Apple loses battle to use Intel modems in Germany in latest clash with Qualcomm

Apple is following the Federal Trade Commission's lead and has sued Qualcomm for a massive $1 billion in the U.S., $145 million in China, and also in the U.K., claiming the company charged onerous royalties for its patented tech.

Exclusive: Take a look at what a next-generation 5G phone will look like

With 5G phones debuting at MWC in mere days, there is discussion about whether they will be clunky bricks that die after a few hours? A reference design from Qualcomm offerrs a glimpse of the future: This is what 5G phones will look like.

Happy Valentine’s Day! Coffee Meets Bagel dating app data may have been breached

Are you planning on using Coffee Meets Bagel to find love on Valentine's Day? If you've been using the app for a while, you'll probably want to change your password -- the company said a data breach may have taken place before May 2018.

Worried about extra data charges? Here's how to check your usage on an iPhone

It's common to get a little nervous about nearing data limits. Keep your peace of mind by checking how much data your iPhone is using. Our guide on how to check data usage on an iPhone helps you stay in control.

North Focals smartglasses discount cuts the price by a massive $400

Canadian startup North is hoping smartglasses will be the next big wearable. After announcing its new Focals smartglasses in late 2018, the company opened product showrooms in Brooklyn and Toronto and has made its first shipment.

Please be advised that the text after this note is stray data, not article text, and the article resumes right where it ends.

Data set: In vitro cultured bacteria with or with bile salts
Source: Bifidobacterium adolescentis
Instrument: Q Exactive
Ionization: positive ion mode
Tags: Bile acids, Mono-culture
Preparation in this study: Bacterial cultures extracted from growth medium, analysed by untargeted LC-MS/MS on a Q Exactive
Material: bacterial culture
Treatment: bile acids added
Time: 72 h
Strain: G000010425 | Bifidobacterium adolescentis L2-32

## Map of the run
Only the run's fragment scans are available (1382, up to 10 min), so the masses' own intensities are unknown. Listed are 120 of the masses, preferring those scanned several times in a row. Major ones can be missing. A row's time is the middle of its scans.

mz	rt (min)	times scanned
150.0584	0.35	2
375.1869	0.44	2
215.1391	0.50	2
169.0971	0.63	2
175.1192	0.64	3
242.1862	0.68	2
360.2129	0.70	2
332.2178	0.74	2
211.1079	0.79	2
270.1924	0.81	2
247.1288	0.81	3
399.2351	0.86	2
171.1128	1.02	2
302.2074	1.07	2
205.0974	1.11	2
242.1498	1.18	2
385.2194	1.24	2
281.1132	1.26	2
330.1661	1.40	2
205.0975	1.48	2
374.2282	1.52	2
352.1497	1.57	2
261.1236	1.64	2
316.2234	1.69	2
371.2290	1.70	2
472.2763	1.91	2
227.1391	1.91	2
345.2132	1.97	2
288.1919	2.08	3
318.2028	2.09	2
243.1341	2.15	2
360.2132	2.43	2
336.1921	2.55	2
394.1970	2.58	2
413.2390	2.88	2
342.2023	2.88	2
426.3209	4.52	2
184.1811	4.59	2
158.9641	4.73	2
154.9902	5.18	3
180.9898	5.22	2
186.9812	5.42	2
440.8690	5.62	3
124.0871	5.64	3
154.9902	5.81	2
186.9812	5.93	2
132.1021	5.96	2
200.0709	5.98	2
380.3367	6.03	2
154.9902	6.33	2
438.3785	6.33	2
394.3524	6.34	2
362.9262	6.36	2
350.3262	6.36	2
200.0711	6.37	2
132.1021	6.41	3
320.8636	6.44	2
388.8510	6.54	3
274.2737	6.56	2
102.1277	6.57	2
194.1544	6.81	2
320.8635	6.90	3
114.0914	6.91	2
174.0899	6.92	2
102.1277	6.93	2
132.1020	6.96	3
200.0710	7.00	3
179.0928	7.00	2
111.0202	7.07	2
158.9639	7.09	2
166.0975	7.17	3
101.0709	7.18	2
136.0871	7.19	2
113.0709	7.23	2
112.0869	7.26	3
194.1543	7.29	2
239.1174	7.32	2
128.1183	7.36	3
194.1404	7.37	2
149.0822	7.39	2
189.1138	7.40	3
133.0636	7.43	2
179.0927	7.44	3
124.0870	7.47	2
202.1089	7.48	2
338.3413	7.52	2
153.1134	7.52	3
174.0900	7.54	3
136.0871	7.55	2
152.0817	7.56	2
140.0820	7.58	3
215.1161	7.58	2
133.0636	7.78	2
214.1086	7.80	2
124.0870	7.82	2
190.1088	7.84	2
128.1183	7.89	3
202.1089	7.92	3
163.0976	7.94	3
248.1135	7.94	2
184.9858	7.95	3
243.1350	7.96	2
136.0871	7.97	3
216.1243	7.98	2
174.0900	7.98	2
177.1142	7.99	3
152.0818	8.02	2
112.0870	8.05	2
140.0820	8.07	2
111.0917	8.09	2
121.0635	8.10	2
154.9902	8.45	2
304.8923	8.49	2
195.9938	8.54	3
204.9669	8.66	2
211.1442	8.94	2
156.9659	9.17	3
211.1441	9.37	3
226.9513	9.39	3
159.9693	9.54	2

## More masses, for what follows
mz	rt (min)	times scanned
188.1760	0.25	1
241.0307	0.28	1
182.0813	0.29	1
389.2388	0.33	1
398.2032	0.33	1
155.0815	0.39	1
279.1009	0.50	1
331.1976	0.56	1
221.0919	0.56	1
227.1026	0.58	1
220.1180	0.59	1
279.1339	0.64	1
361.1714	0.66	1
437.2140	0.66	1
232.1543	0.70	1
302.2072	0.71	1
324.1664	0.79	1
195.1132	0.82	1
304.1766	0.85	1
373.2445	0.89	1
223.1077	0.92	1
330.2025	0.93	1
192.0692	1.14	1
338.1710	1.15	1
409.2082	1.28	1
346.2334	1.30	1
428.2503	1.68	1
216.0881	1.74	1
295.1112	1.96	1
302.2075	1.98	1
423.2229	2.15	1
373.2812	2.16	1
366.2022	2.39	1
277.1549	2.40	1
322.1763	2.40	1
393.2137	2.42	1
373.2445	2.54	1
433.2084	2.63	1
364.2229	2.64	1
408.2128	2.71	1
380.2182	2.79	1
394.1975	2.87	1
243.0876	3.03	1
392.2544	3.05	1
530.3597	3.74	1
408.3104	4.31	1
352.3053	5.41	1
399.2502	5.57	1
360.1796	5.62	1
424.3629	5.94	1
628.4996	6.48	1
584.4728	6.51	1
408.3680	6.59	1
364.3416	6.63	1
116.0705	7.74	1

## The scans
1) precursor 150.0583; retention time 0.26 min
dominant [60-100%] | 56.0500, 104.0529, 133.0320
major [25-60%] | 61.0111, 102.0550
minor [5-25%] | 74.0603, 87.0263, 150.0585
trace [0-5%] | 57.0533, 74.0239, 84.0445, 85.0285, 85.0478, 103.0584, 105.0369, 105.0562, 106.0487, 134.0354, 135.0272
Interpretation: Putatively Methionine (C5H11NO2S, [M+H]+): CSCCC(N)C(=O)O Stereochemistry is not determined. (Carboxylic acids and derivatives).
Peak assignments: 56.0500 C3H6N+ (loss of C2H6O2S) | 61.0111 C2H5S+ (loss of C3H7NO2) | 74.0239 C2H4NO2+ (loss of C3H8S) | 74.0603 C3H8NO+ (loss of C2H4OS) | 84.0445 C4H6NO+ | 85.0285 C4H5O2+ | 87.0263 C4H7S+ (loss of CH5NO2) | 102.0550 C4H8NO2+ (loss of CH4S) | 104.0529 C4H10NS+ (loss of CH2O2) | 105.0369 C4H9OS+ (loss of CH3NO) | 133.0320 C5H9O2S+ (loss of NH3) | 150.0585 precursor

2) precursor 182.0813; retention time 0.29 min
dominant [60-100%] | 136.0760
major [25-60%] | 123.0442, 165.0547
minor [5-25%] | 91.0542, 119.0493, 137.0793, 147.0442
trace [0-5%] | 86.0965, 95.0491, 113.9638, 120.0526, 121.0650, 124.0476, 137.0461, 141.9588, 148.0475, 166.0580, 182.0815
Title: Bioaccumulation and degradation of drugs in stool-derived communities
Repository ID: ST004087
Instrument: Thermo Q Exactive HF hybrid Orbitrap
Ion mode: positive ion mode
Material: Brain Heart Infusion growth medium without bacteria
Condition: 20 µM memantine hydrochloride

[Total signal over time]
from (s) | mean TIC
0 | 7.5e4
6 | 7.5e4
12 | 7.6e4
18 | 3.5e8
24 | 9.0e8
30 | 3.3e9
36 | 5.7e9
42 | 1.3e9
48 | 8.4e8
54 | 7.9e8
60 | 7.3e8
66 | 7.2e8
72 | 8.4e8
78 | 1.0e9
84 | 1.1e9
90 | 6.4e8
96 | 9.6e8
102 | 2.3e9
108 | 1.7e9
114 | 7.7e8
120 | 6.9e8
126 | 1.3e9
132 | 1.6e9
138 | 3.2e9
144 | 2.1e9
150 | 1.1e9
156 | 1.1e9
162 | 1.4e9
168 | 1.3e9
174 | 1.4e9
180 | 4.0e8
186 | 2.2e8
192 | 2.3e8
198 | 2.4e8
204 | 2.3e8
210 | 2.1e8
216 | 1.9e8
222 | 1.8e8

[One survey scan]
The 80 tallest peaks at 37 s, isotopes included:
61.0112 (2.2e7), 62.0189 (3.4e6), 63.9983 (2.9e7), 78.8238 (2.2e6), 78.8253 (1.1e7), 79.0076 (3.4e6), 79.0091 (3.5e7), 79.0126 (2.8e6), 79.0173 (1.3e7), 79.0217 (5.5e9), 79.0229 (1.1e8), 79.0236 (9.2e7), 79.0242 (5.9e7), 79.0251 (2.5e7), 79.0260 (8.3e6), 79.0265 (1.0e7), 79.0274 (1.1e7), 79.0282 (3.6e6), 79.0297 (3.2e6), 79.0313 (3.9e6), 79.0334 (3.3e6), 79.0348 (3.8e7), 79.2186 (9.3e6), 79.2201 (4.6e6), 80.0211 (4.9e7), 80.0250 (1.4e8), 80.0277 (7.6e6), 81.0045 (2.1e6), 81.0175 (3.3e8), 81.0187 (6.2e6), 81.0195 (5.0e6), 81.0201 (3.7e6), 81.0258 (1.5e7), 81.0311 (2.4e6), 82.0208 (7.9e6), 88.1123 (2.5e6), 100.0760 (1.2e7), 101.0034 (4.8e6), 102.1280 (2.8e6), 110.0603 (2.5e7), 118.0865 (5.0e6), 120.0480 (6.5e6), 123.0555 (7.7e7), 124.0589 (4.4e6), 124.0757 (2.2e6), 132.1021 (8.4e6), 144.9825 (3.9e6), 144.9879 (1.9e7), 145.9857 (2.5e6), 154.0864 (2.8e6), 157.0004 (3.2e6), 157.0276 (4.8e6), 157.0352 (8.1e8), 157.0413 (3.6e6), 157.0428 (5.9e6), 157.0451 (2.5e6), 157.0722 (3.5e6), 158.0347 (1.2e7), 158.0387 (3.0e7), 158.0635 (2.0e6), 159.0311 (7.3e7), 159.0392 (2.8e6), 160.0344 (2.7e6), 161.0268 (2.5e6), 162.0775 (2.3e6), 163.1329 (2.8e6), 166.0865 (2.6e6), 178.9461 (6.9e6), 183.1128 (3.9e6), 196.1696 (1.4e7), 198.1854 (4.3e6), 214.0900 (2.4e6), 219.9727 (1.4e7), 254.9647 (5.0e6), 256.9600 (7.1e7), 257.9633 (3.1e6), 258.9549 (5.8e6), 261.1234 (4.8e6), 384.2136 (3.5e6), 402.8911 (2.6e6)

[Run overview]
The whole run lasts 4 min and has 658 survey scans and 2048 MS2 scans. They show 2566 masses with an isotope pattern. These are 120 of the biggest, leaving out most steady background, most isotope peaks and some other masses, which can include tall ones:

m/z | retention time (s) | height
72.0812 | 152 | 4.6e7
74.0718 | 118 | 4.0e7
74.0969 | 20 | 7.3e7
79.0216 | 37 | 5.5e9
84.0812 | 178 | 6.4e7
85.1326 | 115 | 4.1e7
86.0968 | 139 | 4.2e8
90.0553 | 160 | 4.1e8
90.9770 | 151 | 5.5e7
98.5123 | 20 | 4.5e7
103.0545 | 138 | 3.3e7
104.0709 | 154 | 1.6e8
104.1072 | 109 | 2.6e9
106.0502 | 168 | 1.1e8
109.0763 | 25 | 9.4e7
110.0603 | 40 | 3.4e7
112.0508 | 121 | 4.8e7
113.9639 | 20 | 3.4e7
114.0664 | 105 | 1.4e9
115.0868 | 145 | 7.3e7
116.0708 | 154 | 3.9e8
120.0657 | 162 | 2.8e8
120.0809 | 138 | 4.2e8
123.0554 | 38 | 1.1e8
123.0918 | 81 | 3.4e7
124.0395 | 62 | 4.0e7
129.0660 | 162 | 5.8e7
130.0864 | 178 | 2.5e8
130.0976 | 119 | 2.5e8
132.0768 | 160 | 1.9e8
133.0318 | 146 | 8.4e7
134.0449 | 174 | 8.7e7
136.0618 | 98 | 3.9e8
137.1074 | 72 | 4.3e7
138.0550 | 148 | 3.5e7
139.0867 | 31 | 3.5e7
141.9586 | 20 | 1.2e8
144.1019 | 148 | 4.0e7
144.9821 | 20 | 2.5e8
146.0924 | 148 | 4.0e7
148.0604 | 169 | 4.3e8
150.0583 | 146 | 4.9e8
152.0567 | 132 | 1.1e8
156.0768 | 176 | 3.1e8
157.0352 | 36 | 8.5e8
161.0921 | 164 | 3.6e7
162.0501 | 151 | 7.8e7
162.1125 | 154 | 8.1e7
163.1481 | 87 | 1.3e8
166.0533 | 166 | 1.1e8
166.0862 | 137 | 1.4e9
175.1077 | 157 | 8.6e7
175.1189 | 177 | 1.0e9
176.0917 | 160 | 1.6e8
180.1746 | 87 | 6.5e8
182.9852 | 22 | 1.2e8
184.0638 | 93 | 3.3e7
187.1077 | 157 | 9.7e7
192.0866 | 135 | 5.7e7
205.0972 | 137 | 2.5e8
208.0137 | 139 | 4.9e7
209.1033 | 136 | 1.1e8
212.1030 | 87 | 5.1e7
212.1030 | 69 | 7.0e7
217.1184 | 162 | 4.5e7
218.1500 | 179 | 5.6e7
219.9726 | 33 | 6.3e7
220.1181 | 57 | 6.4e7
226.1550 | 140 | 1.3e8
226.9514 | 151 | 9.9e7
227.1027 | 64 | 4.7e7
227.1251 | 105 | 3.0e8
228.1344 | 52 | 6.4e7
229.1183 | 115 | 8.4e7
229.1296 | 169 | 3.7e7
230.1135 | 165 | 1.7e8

New Apple patent hints clamshell-style foldable phone may be in the works

Apple has filed a patent for a foldable phone that suggests the company could be following in the footsteps of the likes of Samsung and Huawei. The patent describes a clamshell-style foldable phone with two separate sections.

Xiaomi Mi 9 will be one of the first phones with monster Snapdragon 855 chip

Xiaomi's next major smartphone release will be the Mi 9, and the company hasn't held back in giving us a good look at the phone, revealing the design, the camera, and a stunning color.

Galaxy Watch Active isn't official yet, but you can see it in Samsung's own app

Samsung may be about to resurrect its Sport line of smartwatches under a new name: The Galaxy Watch Sport Active. Leaks and rumors are building our picture of the device at the moment.

Stop buying old tablets, says Samsung, buy the new Galaxy Tab S5e instead

Samsung has launched the Galaxy Tab S5e -- the E is for Essential -- a reasonably priced tablet that includes many of the features we like from the Tab A 10.5, and the Tab S4. Here's what you need to know.